As a newspaper columnist for more than three decades, I had the opportunity to champion numerous causes. One of my prouder moments was joining Jack Twyman’s campaign to get former basketball great Maurice Stokes inducted into the Naismith Basketball Hall of Fame.
I got to know Twyman, who passed away the other day, while writing a retrospective about Stokes for my old newspaper, the Democrat and Chronicle, about a decade ago. Stokes was a transformative player for the old Rochester and Cincinnati Royals whose career was tragically cut short when he became paralyzed and unable to speak after crashing his head against the hardwood while pulling down a rebound in a 1958 NBA game.
Stokes would remain paralyzed for the rest of his life (he died at age 36 in 1970), but he regained his ability to communicate by using a special typewriter and flashing that trademark smile of his – the one with enough wattage to light up a basketball arena.
Stokes became an inspiration to all.
As did Twyman, his former teammate and friend.
Twyman was a superb player who also would earn induction into the Hall of Fame. But like the man he will forever be associated with, Jack made a more powerful and meaningful impact away from the court.
At the tender age of 24, he showed us the true meaning of friendship.
That’s when he became Stokes’ legal guardian and welcomed him into his family. Jack tirelessly battled for Stokes to be awarded worker’s compensation, and in order to defray the exorbitant medical and rehabilitation expenses, he also started an annual NBA charity game that was played at Kutsher’s resort in the Catskills and annually attracted the likes of megastars Wilt Chamberlain, Bill Russell, Jerry West and Oscar Robertson.
“There was nothing heroic about what I did,’’ Twyman told me in a 2004 interview. “A friend was in need and I just did what any friend would have done in that situation. I became his advocate. It was Maurice who was the hero.”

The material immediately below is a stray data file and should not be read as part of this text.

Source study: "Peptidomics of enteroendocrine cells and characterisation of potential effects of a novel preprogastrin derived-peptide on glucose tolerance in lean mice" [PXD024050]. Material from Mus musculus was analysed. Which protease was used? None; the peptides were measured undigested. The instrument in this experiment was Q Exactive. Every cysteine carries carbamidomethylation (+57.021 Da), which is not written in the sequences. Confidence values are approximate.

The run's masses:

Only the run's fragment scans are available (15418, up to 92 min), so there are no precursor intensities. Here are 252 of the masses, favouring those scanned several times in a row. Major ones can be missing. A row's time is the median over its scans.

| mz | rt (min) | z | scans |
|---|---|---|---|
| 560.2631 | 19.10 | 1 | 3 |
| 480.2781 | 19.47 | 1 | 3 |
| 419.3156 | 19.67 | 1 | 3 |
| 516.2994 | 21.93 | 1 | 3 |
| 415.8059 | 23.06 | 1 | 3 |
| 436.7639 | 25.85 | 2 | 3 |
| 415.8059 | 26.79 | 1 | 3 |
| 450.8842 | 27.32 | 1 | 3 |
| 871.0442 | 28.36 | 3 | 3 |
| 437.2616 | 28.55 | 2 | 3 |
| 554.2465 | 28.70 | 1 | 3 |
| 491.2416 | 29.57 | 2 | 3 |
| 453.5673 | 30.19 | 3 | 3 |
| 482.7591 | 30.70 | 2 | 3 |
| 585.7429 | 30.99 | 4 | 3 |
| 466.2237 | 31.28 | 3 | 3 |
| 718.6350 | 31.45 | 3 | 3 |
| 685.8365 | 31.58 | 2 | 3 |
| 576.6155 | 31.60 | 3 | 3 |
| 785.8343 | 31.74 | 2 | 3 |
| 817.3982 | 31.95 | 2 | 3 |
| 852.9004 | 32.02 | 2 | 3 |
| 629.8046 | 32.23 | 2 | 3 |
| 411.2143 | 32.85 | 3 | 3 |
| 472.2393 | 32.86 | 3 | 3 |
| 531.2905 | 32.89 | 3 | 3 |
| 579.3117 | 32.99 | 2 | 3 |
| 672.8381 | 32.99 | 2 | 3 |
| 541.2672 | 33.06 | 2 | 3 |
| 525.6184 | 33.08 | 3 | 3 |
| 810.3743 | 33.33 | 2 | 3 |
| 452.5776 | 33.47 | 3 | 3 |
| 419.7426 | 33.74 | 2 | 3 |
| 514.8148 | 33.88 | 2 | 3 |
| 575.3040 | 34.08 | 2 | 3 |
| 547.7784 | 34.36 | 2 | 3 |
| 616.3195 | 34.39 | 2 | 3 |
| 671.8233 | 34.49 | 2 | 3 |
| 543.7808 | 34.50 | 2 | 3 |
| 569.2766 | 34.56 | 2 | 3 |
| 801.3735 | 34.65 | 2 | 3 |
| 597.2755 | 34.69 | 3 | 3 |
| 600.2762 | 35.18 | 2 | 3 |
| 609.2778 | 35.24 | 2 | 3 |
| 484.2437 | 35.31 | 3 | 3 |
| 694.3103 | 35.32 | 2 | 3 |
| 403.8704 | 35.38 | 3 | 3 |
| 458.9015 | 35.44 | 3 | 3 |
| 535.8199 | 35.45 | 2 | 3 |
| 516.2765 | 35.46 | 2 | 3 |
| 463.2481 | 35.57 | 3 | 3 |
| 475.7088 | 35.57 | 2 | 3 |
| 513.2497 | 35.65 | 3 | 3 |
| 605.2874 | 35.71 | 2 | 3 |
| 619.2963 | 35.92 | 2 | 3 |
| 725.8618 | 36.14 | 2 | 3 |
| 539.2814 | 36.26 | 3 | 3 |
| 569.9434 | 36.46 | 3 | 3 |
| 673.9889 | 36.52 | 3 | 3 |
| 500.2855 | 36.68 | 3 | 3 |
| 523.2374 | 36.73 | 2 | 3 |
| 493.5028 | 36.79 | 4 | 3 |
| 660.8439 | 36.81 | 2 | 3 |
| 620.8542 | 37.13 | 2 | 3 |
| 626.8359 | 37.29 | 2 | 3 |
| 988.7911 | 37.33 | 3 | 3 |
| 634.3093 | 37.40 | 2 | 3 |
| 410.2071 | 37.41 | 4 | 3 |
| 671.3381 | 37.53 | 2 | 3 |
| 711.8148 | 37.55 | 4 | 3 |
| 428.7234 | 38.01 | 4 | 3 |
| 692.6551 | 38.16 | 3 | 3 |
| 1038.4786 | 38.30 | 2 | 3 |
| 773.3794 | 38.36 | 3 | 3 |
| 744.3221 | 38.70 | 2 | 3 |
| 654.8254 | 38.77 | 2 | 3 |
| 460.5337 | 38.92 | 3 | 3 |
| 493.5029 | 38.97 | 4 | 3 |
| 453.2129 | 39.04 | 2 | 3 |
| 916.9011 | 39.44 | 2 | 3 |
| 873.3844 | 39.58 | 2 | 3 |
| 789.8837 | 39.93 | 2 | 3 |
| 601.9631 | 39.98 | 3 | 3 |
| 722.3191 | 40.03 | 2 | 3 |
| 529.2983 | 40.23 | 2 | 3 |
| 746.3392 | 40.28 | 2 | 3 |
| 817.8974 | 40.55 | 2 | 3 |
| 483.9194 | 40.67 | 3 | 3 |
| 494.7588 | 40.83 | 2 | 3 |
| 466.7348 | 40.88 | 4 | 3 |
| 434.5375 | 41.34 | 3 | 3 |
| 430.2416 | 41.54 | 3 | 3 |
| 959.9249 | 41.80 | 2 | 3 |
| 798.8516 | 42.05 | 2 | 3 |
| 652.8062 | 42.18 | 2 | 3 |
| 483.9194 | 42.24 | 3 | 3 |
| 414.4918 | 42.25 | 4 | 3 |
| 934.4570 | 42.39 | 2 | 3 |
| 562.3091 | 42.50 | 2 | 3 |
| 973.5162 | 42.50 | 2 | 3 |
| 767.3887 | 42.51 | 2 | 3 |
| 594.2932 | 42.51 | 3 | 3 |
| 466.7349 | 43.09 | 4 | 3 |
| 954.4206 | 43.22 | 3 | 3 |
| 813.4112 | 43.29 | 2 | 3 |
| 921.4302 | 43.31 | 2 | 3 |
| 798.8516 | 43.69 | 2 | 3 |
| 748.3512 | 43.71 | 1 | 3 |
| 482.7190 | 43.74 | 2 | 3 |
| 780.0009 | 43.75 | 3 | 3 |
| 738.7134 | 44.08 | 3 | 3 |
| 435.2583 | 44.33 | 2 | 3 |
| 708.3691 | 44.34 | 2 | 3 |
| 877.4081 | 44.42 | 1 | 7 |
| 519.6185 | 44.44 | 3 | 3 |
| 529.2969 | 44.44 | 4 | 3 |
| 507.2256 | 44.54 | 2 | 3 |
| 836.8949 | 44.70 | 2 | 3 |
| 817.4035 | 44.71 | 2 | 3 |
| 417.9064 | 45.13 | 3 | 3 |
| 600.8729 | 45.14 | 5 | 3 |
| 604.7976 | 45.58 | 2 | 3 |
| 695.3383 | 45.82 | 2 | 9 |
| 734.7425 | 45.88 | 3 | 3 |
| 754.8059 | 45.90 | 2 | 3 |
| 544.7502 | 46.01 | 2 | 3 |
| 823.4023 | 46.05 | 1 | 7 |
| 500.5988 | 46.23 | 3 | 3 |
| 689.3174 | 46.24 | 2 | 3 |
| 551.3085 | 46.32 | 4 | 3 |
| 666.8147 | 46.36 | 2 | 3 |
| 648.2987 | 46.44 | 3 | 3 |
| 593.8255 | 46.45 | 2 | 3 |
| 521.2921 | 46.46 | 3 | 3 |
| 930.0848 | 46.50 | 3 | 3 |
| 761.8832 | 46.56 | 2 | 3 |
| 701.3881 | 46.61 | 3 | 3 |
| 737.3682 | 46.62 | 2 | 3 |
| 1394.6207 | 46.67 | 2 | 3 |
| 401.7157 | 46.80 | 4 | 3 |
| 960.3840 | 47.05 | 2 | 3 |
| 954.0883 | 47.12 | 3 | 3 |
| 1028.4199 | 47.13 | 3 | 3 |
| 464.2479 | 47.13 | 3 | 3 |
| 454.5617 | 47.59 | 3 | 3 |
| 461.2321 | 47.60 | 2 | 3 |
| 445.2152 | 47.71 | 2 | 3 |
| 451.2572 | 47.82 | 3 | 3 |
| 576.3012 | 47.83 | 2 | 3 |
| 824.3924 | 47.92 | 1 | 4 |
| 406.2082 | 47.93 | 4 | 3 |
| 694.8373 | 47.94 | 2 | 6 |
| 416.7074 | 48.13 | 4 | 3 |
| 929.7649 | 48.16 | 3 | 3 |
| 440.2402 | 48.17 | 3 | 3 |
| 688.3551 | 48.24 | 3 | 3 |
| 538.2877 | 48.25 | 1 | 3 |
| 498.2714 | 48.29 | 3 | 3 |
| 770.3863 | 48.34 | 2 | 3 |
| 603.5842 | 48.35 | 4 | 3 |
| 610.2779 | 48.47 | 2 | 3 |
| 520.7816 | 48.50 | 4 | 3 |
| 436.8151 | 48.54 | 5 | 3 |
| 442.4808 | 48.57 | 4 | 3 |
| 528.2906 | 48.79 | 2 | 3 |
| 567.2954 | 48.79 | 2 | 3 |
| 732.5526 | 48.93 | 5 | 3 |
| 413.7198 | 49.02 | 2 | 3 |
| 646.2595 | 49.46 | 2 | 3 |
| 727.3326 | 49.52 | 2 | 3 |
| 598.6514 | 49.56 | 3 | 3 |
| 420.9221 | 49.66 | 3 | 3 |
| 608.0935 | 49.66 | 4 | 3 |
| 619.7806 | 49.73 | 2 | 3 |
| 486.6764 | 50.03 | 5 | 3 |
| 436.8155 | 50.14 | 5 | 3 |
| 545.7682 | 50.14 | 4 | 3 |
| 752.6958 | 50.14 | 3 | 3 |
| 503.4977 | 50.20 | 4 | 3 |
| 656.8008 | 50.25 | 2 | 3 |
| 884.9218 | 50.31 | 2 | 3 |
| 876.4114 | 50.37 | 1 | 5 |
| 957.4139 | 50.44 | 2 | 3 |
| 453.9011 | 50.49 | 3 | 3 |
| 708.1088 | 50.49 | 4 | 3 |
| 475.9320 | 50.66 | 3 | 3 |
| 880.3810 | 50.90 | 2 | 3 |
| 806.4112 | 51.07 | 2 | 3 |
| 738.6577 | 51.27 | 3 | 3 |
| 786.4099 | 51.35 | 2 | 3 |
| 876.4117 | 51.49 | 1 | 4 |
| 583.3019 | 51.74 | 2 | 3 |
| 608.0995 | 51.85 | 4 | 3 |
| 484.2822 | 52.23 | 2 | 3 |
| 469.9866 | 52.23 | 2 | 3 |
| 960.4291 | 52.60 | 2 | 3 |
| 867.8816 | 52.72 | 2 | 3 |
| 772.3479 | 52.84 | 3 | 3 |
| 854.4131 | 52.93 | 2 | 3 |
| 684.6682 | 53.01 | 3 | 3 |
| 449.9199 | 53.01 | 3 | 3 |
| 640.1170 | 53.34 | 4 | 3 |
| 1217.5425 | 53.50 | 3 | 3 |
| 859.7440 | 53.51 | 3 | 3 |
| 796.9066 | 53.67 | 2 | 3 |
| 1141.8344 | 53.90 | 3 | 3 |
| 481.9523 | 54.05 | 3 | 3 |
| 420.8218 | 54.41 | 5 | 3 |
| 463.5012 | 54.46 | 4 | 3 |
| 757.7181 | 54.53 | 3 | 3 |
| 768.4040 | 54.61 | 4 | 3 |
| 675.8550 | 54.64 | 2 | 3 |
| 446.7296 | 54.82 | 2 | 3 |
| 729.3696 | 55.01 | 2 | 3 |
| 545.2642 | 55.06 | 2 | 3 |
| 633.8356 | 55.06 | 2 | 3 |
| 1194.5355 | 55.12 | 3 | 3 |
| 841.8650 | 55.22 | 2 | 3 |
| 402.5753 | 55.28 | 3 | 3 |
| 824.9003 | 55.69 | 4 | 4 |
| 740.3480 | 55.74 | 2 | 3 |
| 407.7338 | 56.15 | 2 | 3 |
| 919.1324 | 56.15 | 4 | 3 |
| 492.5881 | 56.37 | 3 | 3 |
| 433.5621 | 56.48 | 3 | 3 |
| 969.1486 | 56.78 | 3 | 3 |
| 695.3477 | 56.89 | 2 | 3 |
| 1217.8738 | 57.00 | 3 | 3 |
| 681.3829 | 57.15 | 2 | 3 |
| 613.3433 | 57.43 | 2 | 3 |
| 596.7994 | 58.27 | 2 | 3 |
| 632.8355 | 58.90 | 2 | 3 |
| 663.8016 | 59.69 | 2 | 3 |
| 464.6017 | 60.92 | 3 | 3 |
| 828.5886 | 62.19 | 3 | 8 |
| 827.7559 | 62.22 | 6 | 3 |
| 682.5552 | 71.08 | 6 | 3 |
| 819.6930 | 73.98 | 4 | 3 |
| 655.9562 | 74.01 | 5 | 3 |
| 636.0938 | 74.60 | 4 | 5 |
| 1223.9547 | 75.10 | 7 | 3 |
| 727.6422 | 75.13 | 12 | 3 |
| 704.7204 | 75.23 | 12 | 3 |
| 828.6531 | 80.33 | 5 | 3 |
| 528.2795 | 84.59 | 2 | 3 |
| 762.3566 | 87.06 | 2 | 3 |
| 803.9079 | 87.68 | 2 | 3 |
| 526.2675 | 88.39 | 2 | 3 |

Stokes had been a player ahead of his time – a muscular 6-foot-8, 250-pound power forward who was destined for superstardom before his unfortunate accident just 202 games into his NBA career. An indication of just how good he was occurred during his pro debut at the Rochester War Memorial on Nov. 5, 1955 when scored 32 points, grabbed 20 rebounds and assisted on eight other baskets. As I wrote in a retrospective a few years ago, “It was a Magic night before anyone ever heard of Earvin Johnson; a glimpse into the future.”
Stokes, who had been a consensus All-American at St. Francis (Pa.) College, would go on to earn NBA Rookie of the Year honors with the Royals that season. In his second year, he established a league record for rebounds in a season. In year three he hauled in 38 rebounds in a single game and earned All-Star honors for a third time.
“The sky would have been the limit for Maurice as far as basketball was concerned,’’ Twyman told me. “In my mind, he would have been one of the five best (basketball players of all-time). He could play every position, and do it all. He could start the fast break and finish it, too. No one had seen a guy with that combination of strength and speed and size before. There were nights when he was unstoppable.”
The more I spoke to Twyman and other basketball greats about Stokes, the more convinced I became that he belonged in the Hall of Fame. I wrote several stories and columns about this historical oversight, and Twyman used those along with testimonials from many others to make a case for his friend.
In 2004, the committee of voters took a more indepth look at Stokes’ marvelous college career – he put tiny St. Francis on the map – and his brief but brilliant pro career – he averaged 16.4 points, 17.3 rebounds and 5.3 assists per game.
I was grateful that my paper sent me to Springfield, Mass. to cover Stokes’ induction that fall. It gave me an opportunity to see Twyman again. I told him I admired his persistence and perseverance on Stokes’ behalf. And he thanked me for helping make sure history did not forget his friend.
I thought about that wonderful moment when I heard the news of Jack’s death at age 79 after a long battle with cancer. He truly was a Good Samaritan; a man who defined the meaning of friendship.